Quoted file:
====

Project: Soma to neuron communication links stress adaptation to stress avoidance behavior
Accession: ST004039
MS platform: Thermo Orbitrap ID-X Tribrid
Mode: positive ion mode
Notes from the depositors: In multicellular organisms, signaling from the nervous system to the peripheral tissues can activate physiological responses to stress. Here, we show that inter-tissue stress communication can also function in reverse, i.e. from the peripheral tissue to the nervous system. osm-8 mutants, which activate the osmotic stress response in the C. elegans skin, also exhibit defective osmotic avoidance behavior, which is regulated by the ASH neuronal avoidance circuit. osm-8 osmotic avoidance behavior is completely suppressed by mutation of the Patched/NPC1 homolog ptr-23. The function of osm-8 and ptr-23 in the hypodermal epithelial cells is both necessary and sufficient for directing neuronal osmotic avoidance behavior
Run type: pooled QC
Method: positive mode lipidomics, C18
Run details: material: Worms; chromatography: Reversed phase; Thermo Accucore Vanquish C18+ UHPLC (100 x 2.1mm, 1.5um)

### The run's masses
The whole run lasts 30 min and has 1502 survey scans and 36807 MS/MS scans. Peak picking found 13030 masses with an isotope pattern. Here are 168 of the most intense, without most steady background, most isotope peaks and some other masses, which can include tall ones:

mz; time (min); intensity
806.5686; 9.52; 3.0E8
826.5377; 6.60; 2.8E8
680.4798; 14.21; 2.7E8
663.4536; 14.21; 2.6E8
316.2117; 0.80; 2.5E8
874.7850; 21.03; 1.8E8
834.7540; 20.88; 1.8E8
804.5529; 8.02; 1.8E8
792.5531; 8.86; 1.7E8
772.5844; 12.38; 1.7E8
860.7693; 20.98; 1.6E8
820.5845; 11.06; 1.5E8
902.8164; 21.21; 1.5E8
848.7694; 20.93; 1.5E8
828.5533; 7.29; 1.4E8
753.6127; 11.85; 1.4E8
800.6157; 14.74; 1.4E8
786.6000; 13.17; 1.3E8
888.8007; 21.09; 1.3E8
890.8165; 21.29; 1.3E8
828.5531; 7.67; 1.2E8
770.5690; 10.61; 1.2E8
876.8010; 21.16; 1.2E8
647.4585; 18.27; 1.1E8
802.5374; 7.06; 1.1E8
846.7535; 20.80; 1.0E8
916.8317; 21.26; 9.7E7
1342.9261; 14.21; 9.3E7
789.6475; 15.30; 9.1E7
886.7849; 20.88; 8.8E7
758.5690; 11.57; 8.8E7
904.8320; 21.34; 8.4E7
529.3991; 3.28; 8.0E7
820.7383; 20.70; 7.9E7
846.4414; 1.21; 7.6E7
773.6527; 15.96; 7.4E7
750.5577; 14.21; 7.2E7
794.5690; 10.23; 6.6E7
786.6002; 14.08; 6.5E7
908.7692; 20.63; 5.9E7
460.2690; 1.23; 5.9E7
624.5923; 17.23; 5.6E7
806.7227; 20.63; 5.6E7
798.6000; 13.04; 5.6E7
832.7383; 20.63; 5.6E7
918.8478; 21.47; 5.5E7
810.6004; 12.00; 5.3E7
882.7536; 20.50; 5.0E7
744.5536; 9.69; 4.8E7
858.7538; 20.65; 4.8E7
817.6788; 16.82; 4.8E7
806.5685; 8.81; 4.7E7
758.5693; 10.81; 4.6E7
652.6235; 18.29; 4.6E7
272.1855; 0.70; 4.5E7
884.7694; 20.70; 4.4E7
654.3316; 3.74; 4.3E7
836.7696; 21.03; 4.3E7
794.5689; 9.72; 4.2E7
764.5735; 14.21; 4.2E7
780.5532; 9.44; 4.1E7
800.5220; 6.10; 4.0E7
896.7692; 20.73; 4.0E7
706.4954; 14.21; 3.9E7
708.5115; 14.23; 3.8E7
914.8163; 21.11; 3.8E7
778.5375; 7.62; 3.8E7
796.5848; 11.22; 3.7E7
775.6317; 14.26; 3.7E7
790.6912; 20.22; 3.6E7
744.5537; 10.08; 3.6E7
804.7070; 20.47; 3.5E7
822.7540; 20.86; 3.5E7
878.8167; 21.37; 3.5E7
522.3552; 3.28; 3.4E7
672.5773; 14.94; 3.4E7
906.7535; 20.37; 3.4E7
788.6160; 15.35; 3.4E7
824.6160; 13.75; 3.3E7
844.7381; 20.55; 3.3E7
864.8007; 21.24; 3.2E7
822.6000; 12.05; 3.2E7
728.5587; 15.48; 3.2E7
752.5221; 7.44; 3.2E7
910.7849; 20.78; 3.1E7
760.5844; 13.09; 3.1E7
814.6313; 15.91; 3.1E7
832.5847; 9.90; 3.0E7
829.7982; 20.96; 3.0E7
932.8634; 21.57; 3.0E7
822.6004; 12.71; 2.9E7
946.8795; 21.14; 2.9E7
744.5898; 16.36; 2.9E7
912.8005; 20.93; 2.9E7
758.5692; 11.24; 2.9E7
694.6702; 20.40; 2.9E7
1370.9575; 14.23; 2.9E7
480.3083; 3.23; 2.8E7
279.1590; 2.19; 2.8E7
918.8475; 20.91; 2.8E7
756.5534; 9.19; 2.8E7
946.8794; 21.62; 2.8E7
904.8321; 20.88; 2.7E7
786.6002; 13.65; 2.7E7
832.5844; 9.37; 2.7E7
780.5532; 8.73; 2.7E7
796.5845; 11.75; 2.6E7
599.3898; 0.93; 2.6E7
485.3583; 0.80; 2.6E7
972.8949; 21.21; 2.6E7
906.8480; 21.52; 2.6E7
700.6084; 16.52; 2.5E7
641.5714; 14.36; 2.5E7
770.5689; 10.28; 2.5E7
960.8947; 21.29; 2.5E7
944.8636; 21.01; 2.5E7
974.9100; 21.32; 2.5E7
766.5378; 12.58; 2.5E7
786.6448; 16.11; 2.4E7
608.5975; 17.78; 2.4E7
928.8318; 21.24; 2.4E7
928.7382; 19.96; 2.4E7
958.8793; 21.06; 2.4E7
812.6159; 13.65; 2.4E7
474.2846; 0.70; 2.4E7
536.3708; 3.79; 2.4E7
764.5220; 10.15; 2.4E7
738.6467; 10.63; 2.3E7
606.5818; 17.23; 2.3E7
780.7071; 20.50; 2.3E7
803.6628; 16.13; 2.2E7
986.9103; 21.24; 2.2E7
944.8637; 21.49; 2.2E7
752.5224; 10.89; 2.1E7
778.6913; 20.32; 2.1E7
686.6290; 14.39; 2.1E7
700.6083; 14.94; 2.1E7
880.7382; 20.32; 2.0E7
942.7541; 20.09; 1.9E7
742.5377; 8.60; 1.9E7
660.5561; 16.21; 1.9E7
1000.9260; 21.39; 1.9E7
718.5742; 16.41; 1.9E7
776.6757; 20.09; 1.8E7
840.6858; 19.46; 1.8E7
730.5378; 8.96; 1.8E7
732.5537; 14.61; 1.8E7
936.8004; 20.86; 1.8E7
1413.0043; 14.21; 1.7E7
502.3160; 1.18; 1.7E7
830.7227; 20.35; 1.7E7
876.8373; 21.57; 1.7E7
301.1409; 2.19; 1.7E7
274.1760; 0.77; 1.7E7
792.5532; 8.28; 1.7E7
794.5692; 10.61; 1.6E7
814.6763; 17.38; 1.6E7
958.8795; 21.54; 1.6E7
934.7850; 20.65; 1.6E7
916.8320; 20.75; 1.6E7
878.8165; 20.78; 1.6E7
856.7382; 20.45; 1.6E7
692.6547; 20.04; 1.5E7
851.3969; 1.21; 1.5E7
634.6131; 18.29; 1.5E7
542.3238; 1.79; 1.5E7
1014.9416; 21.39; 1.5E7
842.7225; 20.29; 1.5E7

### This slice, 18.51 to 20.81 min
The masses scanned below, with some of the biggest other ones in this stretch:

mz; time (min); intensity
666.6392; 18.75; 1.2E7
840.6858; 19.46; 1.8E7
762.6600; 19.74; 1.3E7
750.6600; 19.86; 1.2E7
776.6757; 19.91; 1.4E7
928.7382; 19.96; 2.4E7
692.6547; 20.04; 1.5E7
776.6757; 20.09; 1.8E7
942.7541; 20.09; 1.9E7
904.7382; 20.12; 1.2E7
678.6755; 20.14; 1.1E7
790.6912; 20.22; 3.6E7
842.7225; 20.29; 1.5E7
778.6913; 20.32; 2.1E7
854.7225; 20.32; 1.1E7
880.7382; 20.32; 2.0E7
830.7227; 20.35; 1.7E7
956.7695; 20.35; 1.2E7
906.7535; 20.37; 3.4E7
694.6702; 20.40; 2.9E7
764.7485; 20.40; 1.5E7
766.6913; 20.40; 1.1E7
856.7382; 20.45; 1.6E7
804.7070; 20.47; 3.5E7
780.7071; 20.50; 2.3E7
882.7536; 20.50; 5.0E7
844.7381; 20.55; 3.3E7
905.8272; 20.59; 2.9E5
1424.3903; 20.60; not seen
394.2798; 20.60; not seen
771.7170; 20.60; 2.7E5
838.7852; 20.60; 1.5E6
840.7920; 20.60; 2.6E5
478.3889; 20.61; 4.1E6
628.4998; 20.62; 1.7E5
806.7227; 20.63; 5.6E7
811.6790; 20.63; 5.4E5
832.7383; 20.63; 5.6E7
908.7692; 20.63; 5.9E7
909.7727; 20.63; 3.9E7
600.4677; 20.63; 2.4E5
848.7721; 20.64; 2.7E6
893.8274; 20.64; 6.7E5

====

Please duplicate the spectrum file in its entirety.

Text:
Project: Soma to neuron communication links stress adaptation to stress avoidance behavior
Accession: ST004039
MS platform: Thermo Orbitrap ID-X Tribrid
Mode: positive ion mode
Notes from the depositors: In multicellular organisms, signaling from the nervous system to the peripheral tissues can activate physiological responses to stress. Here, we show that inter-tissue stress communication can also function in reverse, i.e. from the peripheral tissue to the nervous system. osm-8 mutants, which activate the osmotic stress response in the C. elegans skin, also exhibit defective osmotic avoidance behavior, which is regulated by the ASH neuronal avoidance circuit. osm-8 osmotic avoidance behavior is completely suppressed by mutation of the Patched/NPC1 homolog ptr-23. The function of osm-8 and ptr-23 in the hypodermal epithelial cells is both necessary and sufficient for directing neuronal osmotic avoidance behavior
Run type: pooled QC
Method: positive mode lipidomics, C18
Run details: material: Worms; chromatography: Reversed phase; Thermo Accucore Vanquish C18+ UHPLC (100 x 2.1mm, 1.5um)

### The run's masses
The whole run lasts 30 min and has 1502 survey scans and 36807 MS/MS scans. Peak picking found 13030 masses with an isotope pattern. Here are 168 of the most intense, without most steady background, most isotope peaks and some other masses, which can include tall ones:

mz; time (min); intensity
806.5686; 9.52; 3.0E8
826.5377; 6.60; 2.8E8
680.4798; 14.21; 2.7E8
663.4536; 14.21; 2.6E8
316.2117; 0.80; 2.5E8
874.7850; 21.03; 1.8E8
834.7540; 20.88; 1.8E8
804.5529; 8.02; 1.8E8
792.5531; 8.86; 1.7E8
772.5844; 12.38; 1.7E8
860.7693; 20.98; 1.6E8
820.5845; 11.06; 1.5E8
902.8164; 21.21; 1.5E8
848.7694; 20.93; 1.5E8
828.5533; 7.29; 1.4E8
753.6127; 11.85; 1.4E8
800.6157; 14.74; 1.4E8
786.6000; 13.17; 1.3E8
888.8007; 21.09; 1.3E8
890.8165; 21.29; 1.3E8
828.5531; 7.67; 1.2E8
770.5690; 10.61; 1.2E8
876.8010; 21.16; 1.2E8
647.4585; 18.27; 1.1E8
802.5374; 7.06; 1.1E8
846.7535; 20.80; 1.0E8
916.8317; 21.26; 9.7E7
1342.9261; 14.21; 9.3E7
789.6475; 15.30; 9.1E7
886.7849; 20.88; 8.8E7
758.5690; 11.57; 8.8E7
904.8320; 21.34; 8.4E7
529.3991; 3.28; 8.0E7
820.7383; 20.70; 7.9E7
846.4414; 1.21; 7.6E7
773.6527; 15.96; 7.4E7
750.5577; 14.21; 7.2E7
794.5690; 10.23; 6.6E7
786.6002; 14.08; 6.5E7
908.7692; 20.63; 5.9E7
460.2690; 1.23; 5.9E7
624.5923; 17.23; 5.6E7
806.7227; 20.63; 5.6E7
798.6000; 13.04; 5.6E7
832.7383; 20.63; 5.6E7
918.8478; 21.47; 5.5E7
810.6004; 12.00; 5.3E7
882.7536; 20.50; 5.0E7
744.5536; 9.69; 4.8E7
858.7538; 20.65; 4.8E7
817.6788; 16.82; 4.8E7
806.5685; 8.81; 4.7E7
758.5693; 10.81; 4.6E7
652.6235; 18.29; 4.6E7
272.1855; 0.70; 4.5E7
884.7694; 20.70; 4.4E7
654.3316; 3.74; 4.3E7
836.7696; 21.03; 4.3E7
794.5689; 9.72; 4.2E7
764.5735; 14.21; 4.2E7
780.5532; 9.44; 4.1E7
800.5220; 6.10; 4.0E7
896.7692; 20.73; 4.0E7
706.4954; 14.21; 3.9E7
708.5115; 14.23; 3.8E7
914.8163; 21.11; 3.8E7
778.5375; 7.62; 3.8E7
796.5848; 11.22; 3.7E7
775.6317; 14.26; 3.7E7
790.6912; 20.22; 3.6E7
744.5537; 10.08; 3.6E7
804.7070; 20.47; 3.5E7
822.7540; 20.86; 3.5E7
878.8167; 21.37; 3.5E7
522.3552; 3.28; 3.4E7
672.5773; 14.94; 3.4E7
906.7535; 20.37; 3.4E7
788.6160; 15.35; 3.4E7
824.6160; 13.75; 3.3E7
844.7381; 20.55; 3.3E7
864.8007; 21.24; 3.2E7
822.6000; 12.05; 3.2E7
728.5587; 15.48; 3.2E7
752.5221; 7.44; 3.2E7
910.7849; 20.78; 3.1E7
760.5844; 13.09; 3.1E7
814.6313; 15.91; 3.1E7
832.5847; 9.90; 3.0E7
829.7982; 20.96; 3.0E7
932.8634; 21.57; 3.0E7
822.6004; 12.71; 2.9E7
946.8795; 21.14; 2.9E7
744.5898; 16.36; 2.9E7
912.8005; 20.93; 2.9E7
758.5692; 11.24; 2.9E7
694.6702; 20.40; 2.9E7
1370.9575; 14.23; 2.9E7
480.3083; 3.23; 2.8E7
279.1590; 2.19; 2.8E7
918.8475; 20.91; 2.8E7
756.5534; 9.19; 2.8E7
946.8794; 21.62; 2.8E7
904.8321; 20.88; 2.7E7
786.6002; 13.65; 2.7E7
832.5844; 9.37; 2.7E7
780.5532; 8.73; 2.7E7
796.5845; 11.75; 2.6E7
599.3898; 0.93; 2.6E7
485.3583; 0.80; 2.6E7
972.8949; 21.21; 2.6E7
906.8480; 21.52; 2.6E7
700.6084; 16.52; 2.5E7
641.5714; 14.36; 2.5E7
770.5689; 10.28; 2.5E7
960.8947; 21.29; 2.5E7
944.8636; 21.01; 2.5E7
974.9100; 21.32; 2.5E7
766.5378; 12.58; 2.5E7
786.6448; 16.11; 2.4E7
608.5975; 17.78; 2.4E7
928.8318; 21.24; 2.4E7
928.7382; 19.96; 2.4E7
958.8793; 21.06; 2.4E7
812.6159; 13.65; 2.4E7
474.2846; 0.70; 2.4E7
536.3708; 3.79; 2.4E7
764.5220; 10.15; 2.4E7
738.6467; 10.63; 2.3E7
606.5818; 17.23; 2.3E7
780.7071; 20.50; 2.3E7
803.6628; 16.13; 2.2E7
986.9103; 21.24; 2.2E7
944.8637; 21.49; 2.2E7
752.5224; 10.89; 2.1E7
778.6913; 20.32; 2.1E7
686.6290; 14.39; 2.1E7
700.6083; 14.94; 2.1E7
880.7382; 20.32; 2.0E7
942.7541; 20.09; 1.9E7
742.5377; 8.60; 1.9E7
660.5561; 16.21; 1.9E7
1000.9260; 21.39; 1.9E7
718.5742; 16.41; 1.9E7
776.6757; 20.09; 1.8E7
840.6858; 19.46; 1.8E7
730.5378; 8.96; 1.8E7
732.5537; 14.61; 1.8E7
936.8004; 20.86; 1.8E7
1413.0043; 14.21; 1.7E7
502.3160; 1.18; 1.7E7
830.7227; 20.35; 1.7E7
876.8373; 21.57; 1.7E7
301.1409; 2.19; 1.7E7
274.1760; 0.77; 1.7E7
792.5532; 8.28; 1.7E7
794.5692; 10.61; 1.6E7
814.6763; 17.38; 1.6E7
958.8795; 21.54; 1.6E7
934.7850; 20.65; 1.6E7
916.8320; 20.75; 1.6E7
878.8165; 20.78; 1.6E7
856.7382; 20.45; 1.6E7
692.6547; 20.04; 1.5E7
851.3969; 1.21; 1.5E7
634.6131; 18.29; 1.5E7
542.3238; 1.79; 1.5E7
1014.9416; 21.39; 1.5E7
842.7225; 20.29; 1.5E7

### This slice, 18.51 to 20.81 min
The masses scanned below, with some of the biggest other ones in this stretch:

mz; time (min); intensity
666.6392; 18.75; 1.2E7
840.6858; 19.46; 1.8E7
762.6600; 19.74; 1.3E7
750.6600; 19.86; 1.2E7
776.6757; 19.91; 1.4E7
928.7382; 19.96; 2.4E7
692.6547; 20.04; 1.5E7
776.6757; 20.09; 1.8E7
942.7541; 20.09; 1.9E7
904.7382; 20.12; 1.2E7
678.6755; 20.14; 1.1E7
790.6912; 20.22; 3.6E7
842.7225; 20.29; 1.5E7
778.6913; 20.32; 2.1E7
854.7225; 20.32; 1.1E7
880.7382; 20.32; 2.0E7
830.7227; 20.35; 1.7E7
956.7695; 20.35; 1.2E7
906.7535; 20.37; 3.4E7
694.6702; 20.40; 2.9E7
764.7485; 20.40; 1.5E7
766.6913; 20.40; 1.1E7
856.7382; 20.45; 1.6E7
804.7070; 20.47; 3.5E7
780.7071; 20.50; 2.3E7
882.7536; 20.50; 5.0E7
844.7381; 20.55; 3.3E7
905.8272; 20.59; 2.9E5
1424.3903; 20.60; not seen
394.2798; 20.60; not seen
771.7170; 20.60; 2.7E5
838.7852; 20.60; 1.5E6
840.7920; 20.60; 2.6E5
478.3889; 20.61; 4.1E6
628.4998; 20.62; 1.7E5
806.7227; 20.63; 5.6E7
811.6790; 20.63; 5.4E5
832.7383; 20.63; 5.6E7
908.7692; 20.63; 5.9E7
909.7727; 20.63; 3.9E7
600.4677; 20.63; 2.4E5
848.7721; 20.64; 2.7E6
893.8274; 20.64; 6.7E5